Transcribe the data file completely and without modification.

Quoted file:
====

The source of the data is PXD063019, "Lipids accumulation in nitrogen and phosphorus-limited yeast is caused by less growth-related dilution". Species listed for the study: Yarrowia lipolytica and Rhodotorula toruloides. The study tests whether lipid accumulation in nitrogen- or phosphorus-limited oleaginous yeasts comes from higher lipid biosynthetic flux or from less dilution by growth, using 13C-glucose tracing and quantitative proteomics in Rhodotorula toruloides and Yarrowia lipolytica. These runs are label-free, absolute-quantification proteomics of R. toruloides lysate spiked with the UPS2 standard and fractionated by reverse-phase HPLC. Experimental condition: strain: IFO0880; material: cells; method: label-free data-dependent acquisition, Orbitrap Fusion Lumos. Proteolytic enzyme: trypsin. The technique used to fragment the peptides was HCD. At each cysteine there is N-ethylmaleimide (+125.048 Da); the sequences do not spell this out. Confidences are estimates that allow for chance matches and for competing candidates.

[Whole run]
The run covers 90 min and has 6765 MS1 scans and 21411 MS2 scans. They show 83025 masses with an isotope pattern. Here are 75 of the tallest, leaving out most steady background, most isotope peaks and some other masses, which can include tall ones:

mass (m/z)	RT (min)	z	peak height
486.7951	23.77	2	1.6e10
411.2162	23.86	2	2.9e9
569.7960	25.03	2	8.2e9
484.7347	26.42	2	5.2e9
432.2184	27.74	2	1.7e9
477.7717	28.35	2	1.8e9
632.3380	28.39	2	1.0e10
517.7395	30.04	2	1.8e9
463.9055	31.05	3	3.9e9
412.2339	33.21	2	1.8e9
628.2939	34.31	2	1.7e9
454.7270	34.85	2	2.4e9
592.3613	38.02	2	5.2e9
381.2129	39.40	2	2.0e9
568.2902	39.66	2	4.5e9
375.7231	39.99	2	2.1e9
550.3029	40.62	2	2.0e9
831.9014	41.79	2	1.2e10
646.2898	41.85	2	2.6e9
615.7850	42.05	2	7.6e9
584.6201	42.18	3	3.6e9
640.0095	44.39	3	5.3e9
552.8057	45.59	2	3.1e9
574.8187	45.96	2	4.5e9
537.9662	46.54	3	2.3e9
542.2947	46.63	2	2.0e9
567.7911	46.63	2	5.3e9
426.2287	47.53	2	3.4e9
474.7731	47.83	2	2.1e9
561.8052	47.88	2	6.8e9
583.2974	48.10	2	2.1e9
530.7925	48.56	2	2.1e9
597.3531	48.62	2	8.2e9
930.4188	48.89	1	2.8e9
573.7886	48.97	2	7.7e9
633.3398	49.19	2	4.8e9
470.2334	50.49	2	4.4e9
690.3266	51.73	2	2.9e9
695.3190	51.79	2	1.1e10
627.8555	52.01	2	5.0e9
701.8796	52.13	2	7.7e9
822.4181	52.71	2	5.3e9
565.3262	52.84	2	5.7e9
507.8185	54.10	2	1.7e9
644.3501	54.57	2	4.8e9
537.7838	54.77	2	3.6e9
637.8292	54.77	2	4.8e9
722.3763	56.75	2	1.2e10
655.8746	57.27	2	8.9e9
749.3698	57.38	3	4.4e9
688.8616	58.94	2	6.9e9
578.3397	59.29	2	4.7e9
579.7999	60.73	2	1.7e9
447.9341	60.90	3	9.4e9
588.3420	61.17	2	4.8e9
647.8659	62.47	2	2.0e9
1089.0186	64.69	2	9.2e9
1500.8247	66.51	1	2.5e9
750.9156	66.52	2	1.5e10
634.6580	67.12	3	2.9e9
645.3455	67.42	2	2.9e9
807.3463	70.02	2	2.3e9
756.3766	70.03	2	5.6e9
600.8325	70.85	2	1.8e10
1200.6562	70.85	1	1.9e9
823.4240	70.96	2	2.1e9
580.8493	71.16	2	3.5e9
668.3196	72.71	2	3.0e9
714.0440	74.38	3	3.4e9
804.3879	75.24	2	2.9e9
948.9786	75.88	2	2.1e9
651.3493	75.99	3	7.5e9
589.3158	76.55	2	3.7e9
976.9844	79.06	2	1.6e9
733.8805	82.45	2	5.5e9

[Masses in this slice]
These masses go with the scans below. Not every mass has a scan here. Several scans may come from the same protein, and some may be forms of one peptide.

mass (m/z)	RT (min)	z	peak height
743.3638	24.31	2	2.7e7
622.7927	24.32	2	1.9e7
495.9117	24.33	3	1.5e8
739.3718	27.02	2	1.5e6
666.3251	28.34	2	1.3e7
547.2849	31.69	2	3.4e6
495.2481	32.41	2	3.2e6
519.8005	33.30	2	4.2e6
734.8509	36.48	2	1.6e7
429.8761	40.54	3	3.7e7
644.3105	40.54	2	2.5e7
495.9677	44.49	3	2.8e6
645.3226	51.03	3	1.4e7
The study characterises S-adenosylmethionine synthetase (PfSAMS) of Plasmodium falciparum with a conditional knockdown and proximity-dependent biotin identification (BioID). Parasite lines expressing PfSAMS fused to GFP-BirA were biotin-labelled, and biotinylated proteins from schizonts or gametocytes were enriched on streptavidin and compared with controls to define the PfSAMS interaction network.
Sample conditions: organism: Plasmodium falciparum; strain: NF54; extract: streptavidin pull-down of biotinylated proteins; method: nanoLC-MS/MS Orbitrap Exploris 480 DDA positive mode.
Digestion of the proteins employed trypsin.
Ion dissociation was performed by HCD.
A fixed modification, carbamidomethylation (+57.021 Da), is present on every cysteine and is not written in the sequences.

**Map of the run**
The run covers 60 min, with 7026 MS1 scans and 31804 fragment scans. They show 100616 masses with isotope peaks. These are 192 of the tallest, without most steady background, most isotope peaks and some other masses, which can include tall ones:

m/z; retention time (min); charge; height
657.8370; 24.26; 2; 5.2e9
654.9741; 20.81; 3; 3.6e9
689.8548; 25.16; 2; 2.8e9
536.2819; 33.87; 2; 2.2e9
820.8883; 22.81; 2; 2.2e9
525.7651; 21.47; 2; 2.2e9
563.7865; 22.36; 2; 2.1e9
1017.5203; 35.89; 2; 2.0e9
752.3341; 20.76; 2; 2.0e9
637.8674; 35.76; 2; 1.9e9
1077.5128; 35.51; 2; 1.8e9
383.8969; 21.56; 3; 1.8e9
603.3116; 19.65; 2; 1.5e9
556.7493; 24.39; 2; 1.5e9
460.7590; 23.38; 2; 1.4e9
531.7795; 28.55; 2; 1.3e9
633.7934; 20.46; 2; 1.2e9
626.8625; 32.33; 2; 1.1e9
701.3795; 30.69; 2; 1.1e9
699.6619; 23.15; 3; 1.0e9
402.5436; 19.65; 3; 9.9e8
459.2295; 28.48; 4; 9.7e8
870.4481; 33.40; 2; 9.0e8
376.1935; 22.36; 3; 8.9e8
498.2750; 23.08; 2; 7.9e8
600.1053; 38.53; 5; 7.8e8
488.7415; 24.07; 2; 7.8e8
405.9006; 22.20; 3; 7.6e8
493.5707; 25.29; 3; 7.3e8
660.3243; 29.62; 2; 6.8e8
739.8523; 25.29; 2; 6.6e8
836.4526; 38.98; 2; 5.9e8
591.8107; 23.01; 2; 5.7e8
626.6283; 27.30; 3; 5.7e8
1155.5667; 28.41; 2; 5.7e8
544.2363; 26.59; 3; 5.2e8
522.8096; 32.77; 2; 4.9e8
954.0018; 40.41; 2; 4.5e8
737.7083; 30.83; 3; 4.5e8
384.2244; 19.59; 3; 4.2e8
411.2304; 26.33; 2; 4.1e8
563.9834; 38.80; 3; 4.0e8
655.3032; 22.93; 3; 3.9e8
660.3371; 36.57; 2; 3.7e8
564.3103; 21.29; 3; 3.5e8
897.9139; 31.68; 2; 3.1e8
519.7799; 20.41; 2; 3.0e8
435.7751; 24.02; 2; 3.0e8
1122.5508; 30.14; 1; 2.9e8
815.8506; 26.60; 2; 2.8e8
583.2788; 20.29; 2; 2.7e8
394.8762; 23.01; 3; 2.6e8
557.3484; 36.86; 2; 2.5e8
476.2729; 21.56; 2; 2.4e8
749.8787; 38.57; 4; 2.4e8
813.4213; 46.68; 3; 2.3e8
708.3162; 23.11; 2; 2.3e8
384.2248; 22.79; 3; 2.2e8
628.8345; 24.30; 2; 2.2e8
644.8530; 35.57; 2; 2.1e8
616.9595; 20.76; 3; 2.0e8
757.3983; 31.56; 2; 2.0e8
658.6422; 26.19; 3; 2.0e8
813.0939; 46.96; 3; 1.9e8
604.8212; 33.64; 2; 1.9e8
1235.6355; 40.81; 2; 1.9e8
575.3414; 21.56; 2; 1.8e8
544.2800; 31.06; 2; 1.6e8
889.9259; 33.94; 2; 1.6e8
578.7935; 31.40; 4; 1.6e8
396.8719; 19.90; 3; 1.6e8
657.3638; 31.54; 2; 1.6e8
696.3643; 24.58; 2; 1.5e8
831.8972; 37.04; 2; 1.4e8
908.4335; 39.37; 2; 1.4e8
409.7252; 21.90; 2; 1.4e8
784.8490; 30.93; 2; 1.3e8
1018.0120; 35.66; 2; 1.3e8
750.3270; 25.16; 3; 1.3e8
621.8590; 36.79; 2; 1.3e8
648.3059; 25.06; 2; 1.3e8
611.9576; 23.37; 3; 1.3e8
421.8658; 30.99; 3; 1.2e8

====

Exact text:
The source of the data is PXD063019, "Lipids accumulation in nitrogen and phosphorus-limited yeast is caused by less growth-related dilution". Species listed for the study: Yarrowia lipolytica and Rhodotorula toruloides. The study tests whether lipid accumulation in nitrogen- or phosphorus-limited oleaginous yeasts comes from higher lipid biosynthetic flux or from less dilution by growth, using 13C-glucose tracing and quantitative proteomics in Rhodotorula toruloides and Yarrowia lipolytica. These runs are label-free, absolute-quantification proteomics of R. toruloides lysate spiked with the UPS2 standard and fractionated by reverse-phase HPLC. Experimental condition: strain: IFO0880; material: cells; method: label-free data-dependent acquisition, Orbitrap Fusion Lumos. Proteolytic enzyme: trypsin. The technique used to fragment the peptides was HCD. At each cysteine there is N-ethylmaleimide (+125.048 Da); the sequences do not spell this out. Confidences are estimates that allow for chance matches and for competing candidates.

[Whole run]
The run covers 90 min and has 6765 MS1 scans and 21411 MS2 scans. They show 83025 masses with an isotope pattern. Here are 75 of the tallest, leaving out most steady background, most isotope peaks and some other masses, which can include tall ones:

mass (m/z)	RT (min)	z	peak height
486.7951	23.77	2	1.6e10
411.2162	23.86	2	2.9e9
569.7960	25.03	2	8.2e9
484.7347	26.42	2	5.2e9
432.2184	27.74	2	1.7e9
477.7717	28.35	2	1.8e9
632.3380	28.39	2	1.0e10
517.7395	30.04	2	1.8e9
463.9055	31.05	3	3.9e9
412.2339	33.21	2	1.8e9
628.2939	34.31	2	1.7e9
454.7270	34.85	2	2.4e9
592.3613	38.02	2	5.2e9
381.2129	39.40	2	2.0e9
568.2902	39.66	2	4.5e9
375.7231	39.99	2	2.1e9
550.3029	40.62	2	2.0e9
831.9014	41.79	2	1.2e10
646.2898	41.85	2	2.6e9
615.7850	42.05	2	7.6e9
584.6201	42.18	3	3.6e9
640.0095	44.39	3	5.3e9
552.8057	45.59	2	3.1e9
574.8187	45.96	2	4.5e9
537.9662	46.54	3	2.3e9
542.2947	46.63	2	2.0e9
567.7911	46.63	2	5.3e9
426.2287	47.53	2	3.4e9
474.7731	47.83	2	2.1e9
561.8052	47.88	2	6.8e9
583.2974	48.10	2	2.1e9
530.7925	48.56	2	2.1e9
597.3531	48.62	2	8.2e9
930.4188	48.89	1	2.8e9
573.7886	48.97	2	7.7e9
633.3398	49.19	2	4.8e9
470.2334	50.49	2	4.4e9
690.3266	51.73	2	2.9e9
695.3190	51.79	2	1.1e10
627.8555	52.01	2	5.0e9
701.8796	52.13	2	7.7e9
822.4181	52.71	2	5.3e9
565.3262	52.84	2	5.7e9
507.8185	54.10	2	1.7e9
644.3501	54.57	2	4.8e9
537.7838	54.77	2	3.6e9
637.8292	54.77	2	4.8e9
722.3763	56.75	2	1.2e10
655.8746	57.27	2	8.9e9
749.3698	57.38	3	4.4e9
688.8616	58.94	2	6.9e9
578.3397	59.29	2	4.7e9
579.7999	60.73	2	1.7e9
447.9341	60.90	3	9.4e9
588.3420	61.17	2	4.8e9
647.8659	62.47	2	2.0e9
1089.0186	64.69	2	9.2e9
1500.8247	66.51	1	2.5e9
750.9156	66.52	2	1.5e10
634.6580	67.12	3	2.9e9
645.3455	67.42	2	2.9e9
807.3463	70.02	2	2.3e9
756.3766	70.03	2	5.6e9
600.8325	70.85	2	1.8e10
1200.6562	70.85	1	1.9e9
823.4240	70.96	2	2.1e9
580.8493	71.16	2	3.5e9
668.3196	72.71	2	3.0e9
714.0440	74.38	3	3.4e9
804.3879	75.24	2	2.9e9
948.9786	75.88	2	2.1e9
651.3493	75.99	3	7.5e9
589.3158	76.55	2	3.7e9
976.9844	79.06	2	1.6e9
733.8805	82.45	2	5.5e9

[Masses in this slice]
These masses go with the scans below. Not every mass has a scan here. Several scans may come from the same protein, and some may be forms of one peptide.

mass (m/z)	RT (min)	z	peak height
743.3638	24.31	2	2.7e7
622.7927	24.32	2	1.9e7
495.9117	24.33	3	1.5e8
739.3718	27.02	2	1.5e6
666.3251	28.34	2	1.3e7
547.2849	31.69	2	3.4e6
495.2481	32.41	2	3.2e6
519.8005	33.30	2	4.2e6
734.8509	36.48	2	1.6e7
429.8761	40.54	3	3.7e7
644.3105	40.54	2	2.5e7
495.9677	44.49	3	2.8e6
645.3226	51.03	3	1.4e7
The study characterises S-adenosylmethionine synthetase (PfSAMS) of Plasmodium falciparum with a conditional knockdown and proximity-dependent biotin identification (BioID). Parasite lines expressing PfSAMS fused to GFP-BirA were biotin-labelled, and biotinylated proteins from schizonts or gametocytes were enriched on streptavidin and compared with controls to define the PfSAMS interaction network.
Sample conditions: organism: Plasmodium falciparum; strain: NF54; extract: streptavidin pull-down of biotinylated proteins; method: nanoLC-MS/MS Orbitrap Exploris 480 DDA positive mode.
Digestion of the proteins employed trypsin.
Ion dissociation was performed by HCD.
A fixed modification, carbamidomethylation (+57.021 Da), is present on every cysteine and is not written in the sequences.

**Map of the run**
The run covers 60 min, with 7026 MS1 scans and 31804 fragment scans. They show 100616 masses with isotope peaks. These are 192 of the tallest, without most steady background, most isotope peaks and some other masses, which can include tall ones:

m/z; retention time (min); charge; height
657.8370; 24.26; 2; 5.2e9
654.9741; 20.81; 3; 3.6e9
689.8548; 25.16; 2; 2.8e9
536.2819; 33.87; 2; 2.2e9
820.8883; 22.81; 2; 2.2e9
525.7651; 21.47; 2; 2.2e9
563.7865; 22.36; 2; 2.1e9
1017.5203; 35.89; 2; 2.0e9
752.3341; 20.76; 2; 2.0e9
637.8674; 35.76; 2; 1.9e9
1077.5128; 35.51; 2; 1.8e9
383.8969; 21.56; 3; 1.8e9
603.3116; 19.65; 2; 1.5e9
556.7493; 24.39; 2; 1.5e9
460.7590; 23.38; 2; 1.4e9
531.7795; 28.55; 2; 1.3e9
633.7934; 20.46; 2; 1.2e9
626.8625; 32.33; 2; 1.1e9
701.3795; 30.69; 2; 1.1e9
699.6619; 23.15; 3; 1.0e9
402.5436; 19.65; 3; 9.9e8
459.2295; 28.48; 4; 9.7e8
870.4481; 33.40; 2; 9.0e8
376.1935; 22.36; 3; 8.9e8
498.2750; 23.08; 2; 7.9e8
600.1053; 38.53; 5; 7.8e8
488.7415; 24.07; 2; 7.8e8
405.9006; 22.20; 3; 7.6e8
493.5707; 25.29; 3; 7.3e8
660.3243; 29.62; 2; 6.8e8
739.8523; 25.29; 2; 6.6e8
836.4526; 38.98; 2; 5.9e8
591.8107; 23.01; 2; 5.7e8
626.6283; 27.30; 3; 5.7e8
1155.5667; 28.41; 2; 5.7e8
544.2363; 26.59; 3; 5.2e8
522.8096; 32.77; 2; 4.9e8
954.0018; 40.41; 2; 4.5e8
737.7083; 30.83; 3; 4.5e8
384.2244; 19.59; 3; 4.2e8
411.2304; 26.33; 2; 4.1e8
563.9834; 38.80; 3; 4.0e8
655.3032; 22.93; 3; 3.9e8
660.3371; 36.57; 2; 3.7e8
564.3103; 21.29; 3; 3.5e8
897.9139; 31.68; 2; 3.1e8
519.7799; 20.41; 2; 3.0e8
435.7751; 24.02; 2; 3.0e8
1122.5508; 30.14; 1; 2.9e8
815.8506; 26.60; 2; 2.8e8
583.2788; 20.29; 2; 2.7e8
394.8762; 23.01; 3; 2.6e8
557.3484; 36.86; 2; 2.5e8
476.2729; 21.56; 2; 2.4e8
749.8787; 38.57; 4; 2.4e8
813.4213; 46.68; 3; 2.3e8
708.3162; 23.11; 2; 2.3e8
384.2248; 22.79; 3; 2.2e8
628.8345; 24.30; 2; 2.2e8
644.8530; 35.57; 2; 2.1e8
616.9595; 20.76; 3; 2.0e8
757.3983; 31.56; 2; 2.0e8
658.6422; 26.19; 3; 2.0e8
813.0939; 46.96; 3; 1.9e8
604.8212; 33.64; 2; 1.9e8
1235.6355; 40.81; 2; 1.9e8
575.3414; 21.56; 2; 1.8e8
544.2800; 31.06; 2; 1.6e8
889.9259; 33.94; 2; 1.6e8
578.7935; 31.40; 4; 1.6e8
396.8719; 19.90; 3; 1.6e8
657.3638; 31.54; 2; 1.6e8
696.3643; 24.58; 2; 1.5e8
831.8972; 37.04; 2; 1.4e8
908.4335; 39.37; 2; 1.4e8
409.7252; 21.90; 2; 1.4e8
784.8490; 30.93; 2; 1.3e8
1018.0120; 35.66; 2; 1.3e8
750.3270; 25.16; 3; 1.3e8
621.8590; 36.79; 2; 1.3e8
648.3059; 25.06; 2; 1.3e8
611.9576; 23.37; 3; 1.3e8
421.8658; 30.99; 3; 1.2e8